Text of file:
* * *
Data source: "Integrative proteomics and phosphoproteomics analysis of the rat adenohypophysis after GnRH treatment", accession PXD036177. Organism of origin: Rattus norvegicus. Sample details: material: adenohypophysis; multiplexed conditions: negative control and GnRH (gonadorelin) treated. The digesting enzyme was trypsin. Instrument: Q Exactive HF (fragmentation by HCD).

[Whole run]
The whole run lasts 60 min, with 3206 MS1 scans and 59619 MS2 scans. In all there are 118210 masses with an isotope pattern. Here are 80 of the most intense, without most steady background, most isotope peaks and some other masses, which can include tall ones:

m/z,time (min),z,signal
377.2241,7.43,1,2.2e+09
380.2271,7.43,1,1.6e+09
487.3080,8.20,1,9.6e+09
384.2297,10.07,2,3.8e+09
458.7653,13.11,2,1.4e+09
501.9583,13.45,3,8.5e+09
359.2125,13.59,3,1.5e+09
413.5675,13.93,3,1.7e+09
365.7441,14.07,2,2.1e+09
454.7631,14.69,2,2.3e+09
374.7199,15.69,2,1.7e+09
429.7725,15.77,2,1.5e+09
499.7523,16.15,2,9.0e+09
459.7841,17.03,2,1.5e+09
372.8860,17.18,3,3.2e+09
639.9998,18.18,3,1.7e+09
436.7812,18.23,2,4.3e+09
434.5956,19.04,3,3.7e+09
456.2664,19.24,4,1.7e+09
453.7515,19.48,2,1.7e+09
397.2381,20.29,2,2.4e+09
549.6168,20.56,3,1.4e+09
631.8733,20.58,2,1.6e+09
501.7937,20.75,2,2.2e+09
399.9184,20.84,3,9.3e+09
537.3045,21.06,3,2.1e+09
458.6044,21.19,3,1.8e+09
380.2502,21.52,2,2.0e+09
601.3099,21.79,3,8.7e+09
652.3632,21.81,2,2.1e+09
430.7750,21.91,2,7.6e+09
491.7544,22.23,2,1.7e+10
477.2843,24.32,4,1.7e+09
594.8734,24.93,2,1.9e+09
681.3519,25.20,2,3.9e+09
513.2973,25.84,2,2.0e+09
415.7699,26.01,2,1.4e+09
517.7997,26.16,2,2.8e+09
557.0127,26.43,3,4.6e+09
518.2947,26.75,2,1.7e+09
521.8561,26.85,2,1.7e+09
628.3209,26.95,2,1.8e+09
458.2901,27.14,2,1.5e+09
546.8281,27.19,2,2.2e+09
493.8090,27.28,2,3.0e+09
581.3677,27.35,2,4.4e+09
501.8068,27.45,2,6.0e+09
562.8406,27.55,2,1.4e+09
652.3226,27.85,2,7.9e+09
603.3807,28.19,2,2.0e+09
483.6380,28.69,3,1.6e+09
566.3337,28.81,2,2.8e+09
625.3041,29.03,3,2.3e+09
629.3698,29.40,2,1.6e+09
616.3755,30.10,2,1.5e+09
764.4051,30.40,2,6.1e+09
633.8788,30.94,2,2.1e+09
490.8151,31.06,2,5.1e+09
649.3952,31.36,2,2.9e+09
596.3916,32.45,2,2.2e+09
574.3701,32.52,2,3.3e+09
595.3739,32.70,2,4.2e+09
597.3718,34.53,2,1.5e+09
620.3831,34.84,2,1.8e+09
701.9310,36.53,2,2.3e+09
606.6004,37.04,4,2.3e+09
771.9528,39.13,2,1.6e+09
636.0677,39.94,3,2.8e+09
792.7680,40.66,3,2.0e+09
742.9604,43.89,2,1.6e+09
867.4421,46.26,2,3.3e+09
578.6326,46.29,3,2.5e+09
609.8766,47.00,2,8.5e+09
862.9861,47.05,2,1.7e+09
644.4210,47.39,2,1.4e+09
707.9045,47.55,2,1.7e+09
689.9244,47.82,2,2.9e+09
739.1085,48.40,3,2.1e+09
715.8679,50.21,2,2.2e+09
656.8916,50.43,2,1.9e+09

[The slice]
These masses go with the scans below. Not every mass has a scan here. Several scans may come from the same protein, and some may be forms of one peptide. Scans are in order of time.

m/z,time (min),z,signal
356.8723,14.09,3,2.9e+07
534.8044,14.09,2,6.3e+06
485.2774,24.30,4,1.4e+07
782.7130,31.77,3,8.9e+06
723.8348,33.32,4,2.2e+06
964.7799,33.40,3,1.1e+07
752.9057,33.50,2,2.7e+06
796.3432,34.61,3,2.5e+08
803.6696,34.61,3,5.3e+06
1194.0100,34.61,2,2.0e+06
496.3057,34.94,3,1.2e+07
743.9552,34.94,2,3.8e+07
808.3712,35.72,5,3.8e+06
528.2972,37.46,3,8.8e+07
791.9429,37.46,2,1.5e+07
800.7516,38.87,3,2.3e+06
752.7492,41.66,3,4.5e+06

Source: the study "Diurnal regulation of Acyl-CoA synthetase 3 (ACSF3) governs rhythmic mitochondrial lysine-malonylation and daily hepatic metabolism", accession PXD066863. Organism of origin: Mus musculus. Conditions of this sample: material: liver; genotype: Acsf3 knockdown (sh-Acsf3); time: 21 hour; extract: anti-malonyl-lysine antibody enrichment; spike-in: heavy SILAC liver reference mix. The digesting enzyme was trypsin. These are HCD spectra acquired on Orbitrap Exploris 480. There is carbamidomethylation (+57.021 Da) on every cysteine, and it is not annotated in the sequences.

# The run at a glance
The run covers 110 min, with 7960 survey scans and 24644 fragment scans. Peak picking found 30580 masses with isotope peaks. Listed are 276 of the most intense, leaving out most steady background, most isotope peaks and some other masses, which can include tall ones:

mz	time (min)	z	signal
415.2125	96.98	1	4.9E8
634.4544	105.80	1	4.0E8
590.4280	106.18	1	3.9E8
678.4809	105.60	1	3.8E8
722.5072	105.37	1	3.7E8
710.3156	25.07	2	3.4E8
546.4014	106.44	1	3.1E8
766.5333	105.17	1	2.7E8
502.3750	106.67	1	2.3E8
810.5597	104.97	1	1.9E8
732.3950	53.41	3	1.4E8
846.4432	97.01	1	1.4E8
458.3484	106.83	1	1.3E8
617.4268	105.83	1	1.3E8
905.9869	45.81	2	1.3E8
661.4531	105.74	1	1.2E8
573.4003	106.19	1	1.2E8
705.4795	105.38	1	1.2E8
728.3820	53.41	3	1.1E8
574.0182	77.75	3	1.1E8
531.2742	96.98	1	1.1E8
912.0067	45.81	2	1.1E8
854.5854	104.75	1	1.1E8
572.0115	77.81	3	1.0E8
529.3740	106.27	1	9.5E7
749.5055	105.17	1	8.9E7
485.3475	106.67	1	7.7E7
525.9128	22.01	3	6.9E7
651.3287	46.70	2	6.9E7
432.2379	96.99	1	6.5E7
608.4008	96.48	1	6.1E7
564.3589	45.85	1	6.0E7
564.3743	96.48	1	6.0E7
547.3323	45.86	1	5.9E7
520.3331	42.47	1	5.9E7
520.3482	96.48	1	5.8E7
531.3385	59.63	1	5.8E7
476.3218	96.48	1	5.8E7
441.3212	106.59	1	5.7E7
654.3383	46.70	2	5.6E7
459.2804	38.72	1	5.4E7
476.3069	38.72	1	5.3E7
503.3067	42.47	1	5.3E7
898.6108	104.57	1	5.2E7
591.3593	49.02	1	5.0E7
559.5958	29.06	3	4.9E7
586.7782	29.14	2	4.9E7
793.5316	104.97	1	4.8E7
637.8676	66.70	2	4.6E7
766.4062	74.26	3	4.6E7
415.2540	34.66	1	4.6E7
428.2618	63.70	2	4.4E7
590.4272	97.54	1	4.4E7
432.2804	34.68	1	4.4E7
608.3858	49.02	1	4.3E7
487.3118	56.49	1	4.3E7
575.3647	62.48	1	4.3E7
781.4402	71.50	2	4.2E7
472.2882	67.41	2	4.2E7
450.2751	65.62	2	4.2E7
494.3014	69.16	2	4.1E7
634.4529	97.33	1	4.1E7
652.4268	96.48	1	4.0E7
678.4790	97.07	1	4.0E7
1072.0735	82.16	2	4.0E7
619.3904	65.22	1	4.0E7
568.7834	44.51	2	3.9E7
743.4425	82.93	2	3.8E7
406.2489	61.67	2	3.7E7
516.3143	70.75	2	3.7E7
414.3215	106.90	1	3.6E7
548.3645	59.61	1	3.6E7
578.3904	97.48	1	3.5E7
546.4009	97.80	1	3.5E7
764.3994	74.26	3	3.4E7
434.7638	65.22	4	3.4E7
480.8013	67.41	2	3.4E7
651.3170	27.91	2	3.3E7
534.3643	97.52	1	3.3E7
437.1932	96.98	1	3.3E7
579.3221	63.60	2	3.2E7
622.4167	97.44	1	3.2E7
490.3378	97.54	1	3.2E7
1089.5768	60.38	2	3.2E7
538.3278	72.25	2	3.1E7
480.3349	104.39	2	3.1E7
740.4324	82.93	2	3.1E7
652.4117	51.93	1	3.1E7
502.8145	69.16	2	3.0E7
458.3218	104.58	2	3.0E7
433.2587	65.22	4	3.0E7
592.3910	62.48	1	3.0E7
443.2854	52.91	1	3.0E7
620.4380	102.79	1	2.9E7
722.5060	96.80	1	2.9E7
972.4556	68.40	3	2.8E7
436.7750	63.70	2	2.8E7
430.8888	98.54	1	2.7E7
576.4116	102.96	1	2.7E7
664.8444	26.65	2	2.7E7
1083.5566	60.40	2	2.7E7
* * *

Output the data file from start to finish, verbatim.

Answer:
Data source: "Integrative proteomics and phosphoproteomics analysis of the rat adenohypophysis after GnRH treatment", accession PXD036177. Organism of origin: Rattus norvegicus. Sample details: material: adenohypophysis; multiplexed conditions: negative control and GnRH (gonadorelin) treated. The digesting enzyme was trypsin. Instrument: Q Exactive HF (fragmentation by HCD).

[Whole run]
The whole run lasts 60 min, with 3206 MS1 scans and 59619 MS2 scans. In all there are 118210 masses with an isotope pattern. Here are 80 of the most intense, without most steady background, most isotope peaks and some other masses, which can include tall ones:

m/z,time (min),z,signal
377.2241,7.43,1,2.2e+09
380.2271,7.43,1,1.6e+09
487.3080,8.20,1,9.6e+09
384.2297,10.07,2,3.8e+09
458.7653,13.11,2,1.4e+09
501.9583,13.45,3,8.5e+09
359.2125,13.59,3,1.5e+09
413.5675,13.93,3,1.7e+09
365.7441,14.07,2,2.1e+09
454.7631,14.69,2,2.3e+09
374.7199,15.69,2,1.7e+09
429.7725,15.77,2,1.5e+09
499.7523,16.15,2,9.0e+09
459.7841,17.03,2,1.5e+09
372.8860,17.18,3,3.2e+09
639.9998,18.18,3,1.7e+09
436.7812,18.23,2,4.3e+09
434.5956,19.04,3,3.7e+09
456.2664,19.24,4,1.7e+09
453.7515,19.48,2,1.7e+09
397.2381,20.29,2,2.4e+09
549.6168,20.56,3,1.4e+09
631.8733,20.58,2,1.6e+09
501.7937,20.75,2,2.2e+09
399.9184,20.84,3,9.3e+09
537.3045,21.06,3,2.1e+09
458.6044,21.19,3,1.8e+09
380.2502,21.52,2,2.0e+09
601.3099,21.79,3,8.7e+09
652.3632,21.81,2,2.1e+09
430.7750,21.91,2,7.6e+09
491.7544,22.23,2,1.7e+10
477.2843,24.32,4,1.7e+09
594.8734,24.93,2,1.9e+09
681.3519,25.20,2,3.9e+09
513.2973,25.84,2,2.0e+09
415.7699,26.01,2,1.4e+09
517.7997,26.16,2,2.8e+09
557.0127,26.43,3,4.6e+09
518.2947,26.75,2,1.7e+09
521.8561,26.85,2,1.7e+09
628.3209,26.95,2,1.8e+09
458.2901,27.14,2,1.5e+09
546.8281,27.19,2,2.2e+09
493.8090,27.28,2,3.0e+09
581.3677,27.35,2,4.4e+09
501.8068,27.45,2,6.0e+09
562.8406,27.55,2,1.4e+09
652.3226,27.85,2,7.9e+09
603.3807,28.19,2,2.0e+09
483.6380,28.69,3,1.6e+09
566.3337,28.81,2,2.8e+09
625.3041,29.03,3,2.3e+09
629.3698,29.40,2,1.6e+09
616.3755,30.10,2,1.5e+09
764.4051,30.40,2,6.1e+09
633.8788,30.94,2,2.1e+09
490.8151,31.06,2,5.1e+09
649.3952,31.36,2,2.9e+09
596.3916,32.45,2,2.2e+09
574.3701,32.52,2,3.3e+09
595.3739,32.70,2,4.2e+09
597.3718,34.53,2,1.5e+09
620.3831,34.84,2,1.8e+09
701.9310,36.53,2,2.3e+09
606.6004,37.04,4,2.3e+09
771.9528,39.13,2,1.6e+09
636.0677,39.94,3,2.8e+09
792.7680,40.66,3,2.0e+09
742.9604,43.89,2,1.6e+09
867.4421,46.26,2,3.3e+09
578.6326,46.29,3,2.5e+09
609.8766,47.00,2,8.5e+09
862.9861,47.05,2,1.7e+09
644.4210,47.39,2,1.4e+09
707.9045,47.55,2,1.7e+09
689.9244,47.82,2,2.9e+09
739.1085,48.40,3,2.1e+09
715.8679,50.21,2,2.2e+09
656.8916,50.43,2,1.9e+09

[The slice]
These masses go with the scans below. Not every mass has a scan here. Several scans may come from the same protein, and some may be forms of one peptide. Scans are in order of time.

m/z,time (min),z,signal
356.8723,14.09,3,2.9e+07
534.8044,14.09,2,6.3e+06
485.2774,24.30,4,1.4e+07
782.7130,31.77,3,8.9e+06
723.8348,33.32,4,2.2e+06
964.7799,33.40,3,1.1e+07
752.9057,33.50,2,2.7e+06
796.3432,34.61,3,2.5e+08
803.6696,34.61,3,5.3e+06
1194.0100,34.61,2,2.0e+06
496.3057,34.94,3,1.2e+07
743.9552,34.94,2,3.8e+07
808.3712,35.72,5,3.8e+06
528.2972,37.46,3,8.8e+07
791.9429,37.46,2,1.5e+07
800.7516,38.87,3,2.3e+06
752.7492,41.66,3,4.5e+06

Source: the study "Diurnal regulation of Acyl-CoA synthetase 3 (ACSF3) governs rhythmic mitochondrial lysine-malonylation and daily hepatic metabolism", accession PXD066863. Organism of origin: Mus musculus. Conditions of this sample: material: liver; genotype: Acsf3 knockdown (sh-Acsf3); time: 21 hour; extract: anti-malonyl-lysine antibody enrichment; spike-in: heavy SILAC liver reference mix. The digesting enzyme was trypsin. These are HCD spectra acquired on Orbitrap Exploris 480. There is carbamidomethylation (+57.021 Da) on every cysteine, and it is not annotated in the sequences.

# The run at a glance
The run covers 110 min, with 7960 survey scans and 24644 fragment scans. Peak picking found 30580 masses with isotope peaks. Listed are 276 of the most intense, leaving out most steady background, most isotope peaks and some other masses, which can include tall ones:

mz	time (min)	z	signal
415.2125	96.98	1	4.9E8
634.4544	105.80	1	4.0E8
590.4280	106.18	1	3.9E8
678.4809	105.60	1	3.8E8
722.5072	105.37	1	3.7E8
710.3156	25.07	2	3.4E8
546.4014	106.44	1	3.1E8
766.5333	105.17	1	2.7E8
502.3750	106.67	1	2.3E8
810.5597	104.97	1	1.9E8
732.3950	53.41	3	1.4E8
846.4432	97.01	1	1.4E8
458.3484	106.83	1	1.3E8
617.4268	105.83	1	1.3E8
905.9869	45.81	2	1.3E8
661.4531	105.74	1	1.2E8
573.4003	106.19	1	1.2E8
705.4795	105.38	1	1.2E8
728.3820	53.41	3	1.1E8
574.0182	77.75	3	1.1E8
531.2742	96.98	1	1.1E8
912.0067	45.81	2	1.1E8
854.5854	104.75	1	1.1E8
572.0115	77.81	3	1.0E8
529.3740	106.27	1	9.5E7
749.5055	105.17	1	8.9E7
485.3475	106.67	1	7.7E7
525.9128	22.01	3	6.9E7
651.3287	46.70	2	6.9E7
432.2379	96.99	1	6.5E7
608.4008	96.48	1	6.1E7
564.3589	45.85	1	6.0E7
564.3743	96.48	1	6.0E7
547.3323	45.86	1	5.9E7
520.3331	42.47	1	5.9E7
520.3482	96.48	1	5.8E7
531.3385	59.63	1	5.8E7
476.3218	96.48	1	5.8E7
441.3212	106.59	1	5.7E7
654.3383	46.70	2	5.6E7
459.2804	38.72	1	5.4E7
476.3069	38.72	1	5.3E7
503.3067	42.47	1	5.3E7
898.6108	104.57	1	5.2E7
591.3593	49.02	1	5.0E7
559.5958	29.06	3	4.9E7
586.7782	29.14	2	4.9E7
793.5316	104.97	1	4.8E7
637.8676	66.70	2	4.6E7
766.4062	74.26	3	4.6E7
415.2540	34.66	1	4.6E7
428.2618	63.70	2	4.4E7
590.4272	97.54	1	4.4E7
432.2804	34.68	1	4.4E7
608.3858	49.02	1	4.3E7
487.3118	56.49	1	4.3E7
575.3647	62.48	1	4.3E7
781.4402	71.50	2	4.2E7
472.2882	67.41	2	4.2E7
450.2751	65.62	2	4.2E7
494.3014	69.16	2	4.1E7
634.4529	97.33	1	4.1E7
652.4268	96.48	1	4.0E7
678.4790	97.07	1	4.0E7
1072.0735	82.16	2	4.0E7
619.3904	65.22	1	4.0E7
568.7834	44.51	2	3.9E7
743.4425	82.93	2	3.8E7
406.2489	61.67	2	3.7E7
516.3143	70.75	2	3.7E7
414.3215	106.90	1	3.6E7
548.3645	59.61	1	3.6E7
578.3904	97.48	1	3.5E7
546.4009	97.80	1	3.5E7
764.3994	74.26	3	3.4E7
434.7638	65.22	4	3.4E7
480.8013	67.41	2	3.4E7
651.3170	27.91	2	3.3E7
534.3643	97.52	1	3.3E7
437.1932	96.98	1	3.3E7
579.3221	63.60	2	3.2E7
622.4167	97.44	1	3.2E7
490.3378	97.54	1	3.2E7
1089.5768	60.38	2	3.2E7
538.3278	72.25	2	3.1E7
480.3349	104.39	2	3.1E7
740.4324	82.93	2	3.1E7
652.4117	51.93	1	3.1E7
502.8145	69.16	2	3.0E7
458.3218	104.58	2	3.0E7
433.2587	65.22	4	3.0E7
592.3910	62.48	1	3.0E7
443.2854	52.91	1	3.0E7
620.4380	102.79	1	2.9E7
722.5060	96.80	1	2.9E7
972.4556	68.40	3	2.8E7
436.7750	63.70	2	2.8E7
430.8888	98.54	1	2.7E7
576.4116	102.96	1	2.7E7
664.8444	26.65	2	2.7E7
1083.5566	60.40	2	2.7E7